Urban Growth Boundry - Oregon Leads The Way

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Urban Growth Boundry - Oregon Leads The Way

Post by  on Mon Jun 13, 2011 10:24 pm

All states should use this model! This is not government controlling private property owners rights, it is protecting our farms. NO FARMS - NO FOOD! Do you want your state to look like New Jersey?




http://www.oregonmetro.gov/index.cfm/go/by.web/id=277



The
following material is excerpted with written permission from How
Smart
Growth Can Stop Sprawl, a briefing guide for funders
by David
Bollier.
The views expressed are those of the author. (Washington, D.C.:
Essential
Books), 1998.

Many localities, particularly in the West, have
successfully used urban growth boundaries, or UGBs, to contain future
development,
encourage more livable urban spaces and protect farmlands and open space
from development. Under the UGB concept, local governments estimate the
amount of land needed for new business, housing, recreation, etc., for
a period of time. They then draw a line around this land. New
development
can occur within the line but not outside it. UGBs are typically set for
twenty years -- long enough to be taken seriously but short enough to
accommodate
revision. One of the most successful champions of UGBs has been the
Greenbelt Alliance, the San Francisco Bay Area's land conservation
and urban planning nonprofit group. In recent years, its advocacy has
helped
persuade 15 Bay Area communities, including San Jose, to adopt UGBs.

The value of UGBs is not in drawing a fixed
boundary
per se, but in the pressure it exerts on municipalities to make a direct
reckoning of the long-term costs of unplanned sprawl. UGBs virtually
force
a town to undertake a more sophisticated, long-term structural approach
to fostering economic and community vitality -- rather than just letting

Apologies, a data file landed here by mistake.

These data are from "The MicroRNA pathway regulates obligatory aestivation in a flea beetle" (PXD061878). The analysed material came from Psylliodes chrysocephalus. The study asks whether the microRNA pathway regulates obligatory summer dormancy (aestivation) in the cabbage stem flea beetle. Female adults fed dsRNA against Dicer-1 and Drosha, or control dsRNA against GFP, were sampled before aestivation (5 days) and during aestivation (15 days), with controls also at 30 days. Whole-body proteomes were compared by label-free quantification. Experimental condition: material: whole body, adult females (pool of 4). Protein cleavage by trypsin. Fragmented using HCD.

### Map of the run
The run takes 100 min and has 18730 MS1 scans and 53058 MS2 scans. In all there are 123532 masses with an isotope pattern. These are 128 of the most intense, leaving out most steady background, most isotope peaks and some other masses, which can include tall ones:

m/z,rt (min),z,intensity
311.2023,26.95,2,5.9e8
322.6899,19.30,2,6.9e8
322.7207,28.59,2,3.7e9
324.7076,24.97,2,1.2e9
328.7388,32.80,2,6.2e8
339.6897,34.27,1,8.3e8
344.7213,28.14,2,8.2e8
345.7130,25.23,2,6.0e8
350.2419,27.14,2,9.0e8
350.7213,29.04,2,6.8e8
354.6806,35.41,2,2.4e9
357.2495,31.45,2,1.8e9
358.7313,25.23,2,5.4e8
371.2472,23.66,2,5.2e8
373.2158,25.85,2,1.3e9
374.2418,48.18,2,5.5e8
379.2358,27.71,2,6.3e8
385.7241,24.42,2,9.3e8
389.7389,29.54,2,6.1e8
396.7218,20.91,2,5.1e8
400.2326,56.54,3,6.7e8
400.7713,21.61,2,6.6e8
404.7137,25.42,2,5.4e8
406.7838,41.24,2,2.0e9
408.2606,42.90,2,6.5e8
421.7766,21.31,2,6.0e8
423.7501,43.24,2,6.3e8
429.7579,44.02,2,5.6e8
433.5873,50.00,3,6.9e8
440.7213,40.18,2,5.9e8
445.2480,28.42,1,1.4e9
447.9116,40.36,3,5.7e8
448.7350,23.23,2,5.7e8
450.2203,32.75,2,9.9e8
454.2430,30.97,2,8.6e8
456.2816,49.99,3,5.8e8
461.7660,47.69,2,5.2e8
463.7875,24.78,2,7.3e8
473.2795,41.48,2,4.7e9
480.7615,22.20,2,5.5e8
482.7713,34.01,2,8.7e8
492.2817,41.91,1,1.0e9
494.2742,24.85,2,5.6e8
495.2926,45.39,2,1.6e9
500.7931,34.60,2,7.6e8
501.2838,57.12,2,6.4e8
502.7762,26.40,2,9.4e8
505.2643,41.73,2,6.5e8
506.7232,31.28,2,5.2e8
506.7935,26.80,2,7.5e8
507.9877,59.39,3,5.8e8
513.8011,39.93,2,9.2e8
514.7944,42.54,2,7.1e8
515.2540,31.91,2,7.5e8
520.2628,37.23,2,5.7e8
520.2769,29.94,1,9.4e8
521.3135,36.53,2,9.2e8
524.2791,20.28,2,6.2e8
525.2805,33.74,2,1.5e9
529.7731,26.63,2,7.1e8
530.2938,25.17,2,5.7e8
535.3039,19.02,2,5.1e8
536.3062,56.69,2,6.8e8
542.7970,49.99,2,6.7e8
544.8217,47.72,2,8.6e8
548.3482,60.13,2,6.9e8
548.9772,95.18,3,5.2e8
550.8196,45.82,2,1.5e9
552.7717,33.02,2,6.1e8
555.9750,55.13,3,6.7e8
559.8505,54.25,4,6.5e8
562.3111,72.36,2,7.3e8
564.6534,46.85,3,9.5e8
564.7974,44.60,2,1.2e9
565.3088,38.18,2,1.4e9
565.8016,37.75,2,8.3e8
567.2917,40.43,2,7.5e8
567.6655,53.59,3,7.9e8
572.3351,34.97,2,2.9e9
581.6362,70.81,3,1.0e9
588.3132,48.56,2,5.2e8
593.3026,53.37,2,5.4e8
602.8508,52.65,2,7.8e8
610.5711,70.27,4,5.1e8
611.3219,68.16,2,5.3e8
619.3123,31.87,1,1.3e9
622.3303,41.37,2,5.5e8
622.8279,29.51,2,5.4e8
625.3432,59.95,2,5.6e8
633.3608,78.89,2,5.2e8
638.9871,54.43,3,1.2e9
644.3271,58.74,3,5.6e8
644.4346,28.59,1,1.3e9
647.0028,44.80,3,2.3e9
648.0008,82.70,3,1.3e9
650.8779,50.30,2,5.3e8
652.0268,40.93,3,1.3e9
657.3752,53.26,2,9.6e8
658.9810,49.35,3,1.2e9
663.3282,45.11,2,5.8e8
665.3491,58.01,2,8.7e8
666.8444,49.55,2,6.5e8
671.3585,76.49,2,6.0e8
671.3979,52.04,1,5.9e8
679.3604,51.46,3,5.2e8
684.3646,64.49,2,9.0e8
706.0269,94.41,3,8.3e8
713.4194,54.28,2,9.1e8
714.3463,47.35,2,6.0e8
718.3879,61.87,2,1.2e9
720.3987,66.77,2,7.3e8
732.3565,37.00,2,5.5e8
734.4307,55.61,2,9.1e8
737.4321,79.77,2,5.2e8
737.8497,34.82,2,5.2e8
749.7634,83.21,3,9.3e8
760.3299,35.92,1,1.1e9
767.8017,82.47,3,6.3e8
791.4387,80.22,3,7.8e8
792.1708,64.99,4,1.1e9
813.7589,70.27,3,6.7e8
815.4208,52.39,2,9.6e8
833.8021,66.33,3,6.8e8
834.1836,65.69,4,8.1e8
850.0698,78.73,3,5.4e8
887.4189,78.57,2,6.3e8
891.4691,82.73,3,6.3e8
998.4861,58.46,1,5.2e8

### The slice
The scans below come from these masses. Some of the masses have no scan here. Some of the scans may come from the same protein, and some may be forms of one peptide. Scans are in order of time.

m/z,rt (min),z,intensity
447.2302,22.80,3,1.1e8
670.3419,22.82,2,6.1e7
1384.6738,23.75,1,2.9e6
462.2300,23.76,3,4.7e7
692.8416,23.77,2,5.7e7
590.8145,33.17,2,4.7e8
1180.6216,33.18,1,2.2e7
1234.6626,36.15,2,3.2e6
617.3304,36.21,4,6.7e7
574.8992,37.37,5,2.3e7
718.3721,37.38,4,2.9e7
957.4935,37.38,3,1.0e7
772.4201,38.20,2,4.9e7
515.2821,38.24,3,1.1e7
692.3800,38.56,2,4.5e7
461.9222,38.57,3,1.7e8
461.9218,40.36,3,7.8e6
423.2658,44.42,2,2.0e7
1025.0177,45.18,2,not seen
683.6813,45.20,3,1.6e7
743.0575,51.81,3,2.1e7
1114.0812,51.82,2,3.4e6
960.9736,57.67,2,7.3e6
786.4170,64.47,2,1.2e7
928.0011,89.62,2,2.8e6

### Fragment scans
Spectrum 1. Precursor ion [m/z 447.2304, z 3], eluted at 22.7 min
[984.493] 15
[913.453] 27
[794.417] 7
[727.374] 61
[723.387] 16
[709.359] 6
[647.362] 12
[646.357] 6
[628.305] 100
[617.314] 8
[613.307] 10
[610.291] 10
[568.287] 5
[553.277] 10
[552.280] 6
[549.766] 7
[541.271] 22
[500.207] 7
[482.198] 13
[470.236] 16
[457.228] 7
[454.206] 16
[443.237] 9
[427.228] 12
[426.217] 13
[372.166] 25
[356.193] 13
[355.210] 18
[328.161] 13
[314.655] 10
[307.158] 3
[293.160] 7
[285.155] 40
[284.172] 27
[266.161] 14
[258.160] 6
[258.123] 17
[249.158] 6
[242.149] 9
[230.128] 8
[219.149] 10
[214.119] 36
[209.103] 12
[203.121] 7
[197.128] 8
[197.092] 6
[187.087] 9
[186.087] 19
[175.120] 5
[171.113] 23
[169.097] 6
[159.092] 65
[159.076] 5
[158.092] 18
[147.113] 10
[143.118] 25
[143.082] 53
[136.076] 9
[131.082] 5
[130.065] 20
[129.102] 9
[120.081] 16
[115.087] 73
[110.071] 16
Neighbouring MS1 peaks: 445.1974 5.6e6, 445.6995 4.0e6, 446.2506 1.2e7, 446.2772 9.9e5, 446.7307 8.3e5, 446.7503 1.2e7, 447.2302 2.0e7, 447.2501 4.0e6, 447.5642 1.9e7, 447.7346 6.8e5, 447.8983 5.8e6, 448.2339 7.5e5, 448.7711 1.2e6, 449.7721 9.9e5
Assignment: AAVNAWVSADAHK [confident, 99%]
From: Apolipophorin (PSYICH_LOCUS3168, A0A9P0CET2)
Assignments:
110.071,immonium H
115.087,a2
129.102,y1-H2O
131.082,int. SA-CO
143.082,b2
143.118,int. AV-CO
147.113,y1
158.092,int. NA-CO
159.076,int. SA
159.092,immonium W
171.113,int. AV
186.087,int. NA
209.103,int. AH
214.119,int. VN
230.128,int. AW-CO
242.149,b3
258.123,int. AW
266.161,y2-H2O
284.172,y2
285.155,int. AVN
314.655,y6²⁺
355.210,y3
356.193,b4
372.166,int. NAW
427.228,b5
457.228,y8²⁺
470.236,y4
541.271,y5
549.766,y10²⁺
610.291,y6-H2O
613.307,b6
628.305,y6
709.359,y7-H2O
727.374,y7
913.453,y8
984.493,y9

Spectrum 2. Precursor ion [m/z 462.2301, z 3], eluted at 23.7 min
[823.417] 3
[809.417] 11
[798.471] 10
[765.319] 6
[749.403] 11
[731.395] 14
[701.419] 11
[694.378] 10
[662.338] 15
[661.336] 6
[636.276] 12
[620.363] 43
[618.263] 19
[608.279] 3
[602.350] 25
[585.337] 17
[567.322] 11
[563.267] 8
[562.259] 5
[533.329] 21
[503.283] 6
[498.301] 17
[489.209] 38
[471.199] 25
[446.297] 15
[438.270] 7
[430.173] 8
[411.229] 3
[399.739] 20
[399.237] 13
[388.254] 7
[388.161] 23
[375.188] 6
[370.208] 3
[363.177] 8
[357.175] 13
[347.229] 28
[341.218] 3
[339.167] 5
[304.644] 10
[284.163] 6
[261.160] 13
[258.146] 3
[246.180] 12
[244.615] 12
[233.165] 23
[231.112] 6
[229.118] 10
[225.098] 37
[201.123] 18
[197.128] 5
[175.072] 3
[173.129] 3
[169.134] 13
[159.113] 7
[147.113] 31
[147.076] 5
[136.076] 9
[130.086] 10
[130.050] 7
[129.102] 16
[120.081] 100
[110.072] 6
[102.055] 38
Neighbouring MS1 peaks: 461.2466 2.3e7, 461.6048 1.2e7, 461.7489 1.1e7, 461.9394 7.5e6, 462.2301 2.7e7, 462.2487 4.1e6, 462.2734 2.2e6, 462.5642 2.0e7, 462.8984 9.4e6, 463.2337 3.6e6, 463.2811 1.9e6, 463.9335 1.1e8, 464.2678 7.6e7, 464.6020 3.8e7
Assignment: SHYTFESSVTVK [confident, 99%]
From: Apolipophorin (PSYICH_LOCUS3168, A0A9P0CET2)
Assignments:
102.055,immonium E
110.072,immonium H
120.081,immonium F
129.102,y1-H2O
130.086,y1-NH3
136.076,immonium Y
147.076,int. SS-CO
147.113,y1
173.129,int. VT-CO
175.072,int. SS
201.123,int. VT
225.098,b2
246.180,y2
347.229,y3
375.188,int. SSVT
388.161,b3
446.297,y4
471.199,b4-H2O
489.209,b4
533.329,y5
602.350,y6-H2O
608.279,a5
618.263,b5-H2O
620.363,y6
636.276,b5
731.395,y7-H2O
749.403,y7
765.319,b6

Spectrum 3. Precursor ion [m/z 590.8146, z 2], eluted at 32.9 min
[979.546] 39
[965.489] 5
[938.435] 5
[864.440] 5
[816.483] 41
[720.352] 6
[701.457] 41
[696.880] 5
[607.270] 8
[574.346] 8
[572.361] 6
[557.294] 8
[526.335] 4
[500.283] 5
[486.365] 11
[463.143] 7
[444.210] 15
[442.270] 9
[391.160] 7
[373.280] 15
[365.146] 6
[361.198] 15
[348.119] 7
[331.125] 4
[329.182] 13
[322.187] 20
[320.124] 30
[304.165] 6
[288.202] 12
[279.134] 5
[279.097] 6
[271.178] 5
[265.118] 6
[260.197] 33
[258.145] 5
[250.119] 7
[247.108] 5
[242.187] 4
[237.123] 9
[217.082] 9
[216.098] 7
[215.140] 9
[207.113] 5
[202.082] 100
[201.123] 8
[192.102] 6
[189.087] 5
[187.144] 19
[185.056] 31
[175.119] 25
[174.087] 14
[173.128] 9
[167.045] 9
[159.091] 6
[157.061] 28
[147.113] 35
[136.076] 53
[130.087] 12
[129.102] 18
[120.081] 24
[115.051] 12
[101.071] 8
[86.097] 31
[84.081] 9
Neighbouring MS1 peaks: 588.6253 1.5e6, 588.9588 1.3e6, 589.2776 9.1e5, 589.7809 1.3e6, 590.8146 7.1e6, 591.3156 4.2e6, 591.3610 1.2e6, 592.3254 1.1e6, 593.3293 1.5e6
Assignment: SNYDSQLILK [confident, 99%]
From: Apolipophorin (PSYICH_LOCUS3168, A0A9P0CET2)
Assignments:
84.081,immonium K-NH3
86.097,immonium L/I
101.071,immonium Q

sprawl happen. UGBs provoke a discussion about other reforms, such as
fair
housing within a metro region, infrastructure spending, etc. Growth
boundaries
also allow states to target monies for transportation, schools and
sewers
to those cities and counties that have taken steps to identify and
implement
boundaries and make regional plans.

Case Example:
ยท Oregon: Urban growth boundaries
were one of the most significant reforms enacted by Oregon in its 1973
state-wide planning legislation. Each locality was required to adopt a
UGB as part of its overall planning, a rule that helped Portland
maintain
its high quality of life over the next 25 years and has preserved 25
million
acres of farmland and forests. Some towns, such as Corvallis and
Ashland,
have actually decided to permanently freeze their boundaries. Kentucky's
growth boundary has preserved the bluegrass country around Lexington
since
1958.

Statewide urban growth boundaries are now
mandated
in Oregon, Washington, and more recently in Tennessee.
Localized
UGBs exist in over 15
California
communities, Boulder, CO
and Lexington, KY.

Resources:

What
is an Urban Growth Boundary? (Prepared by the Oregon State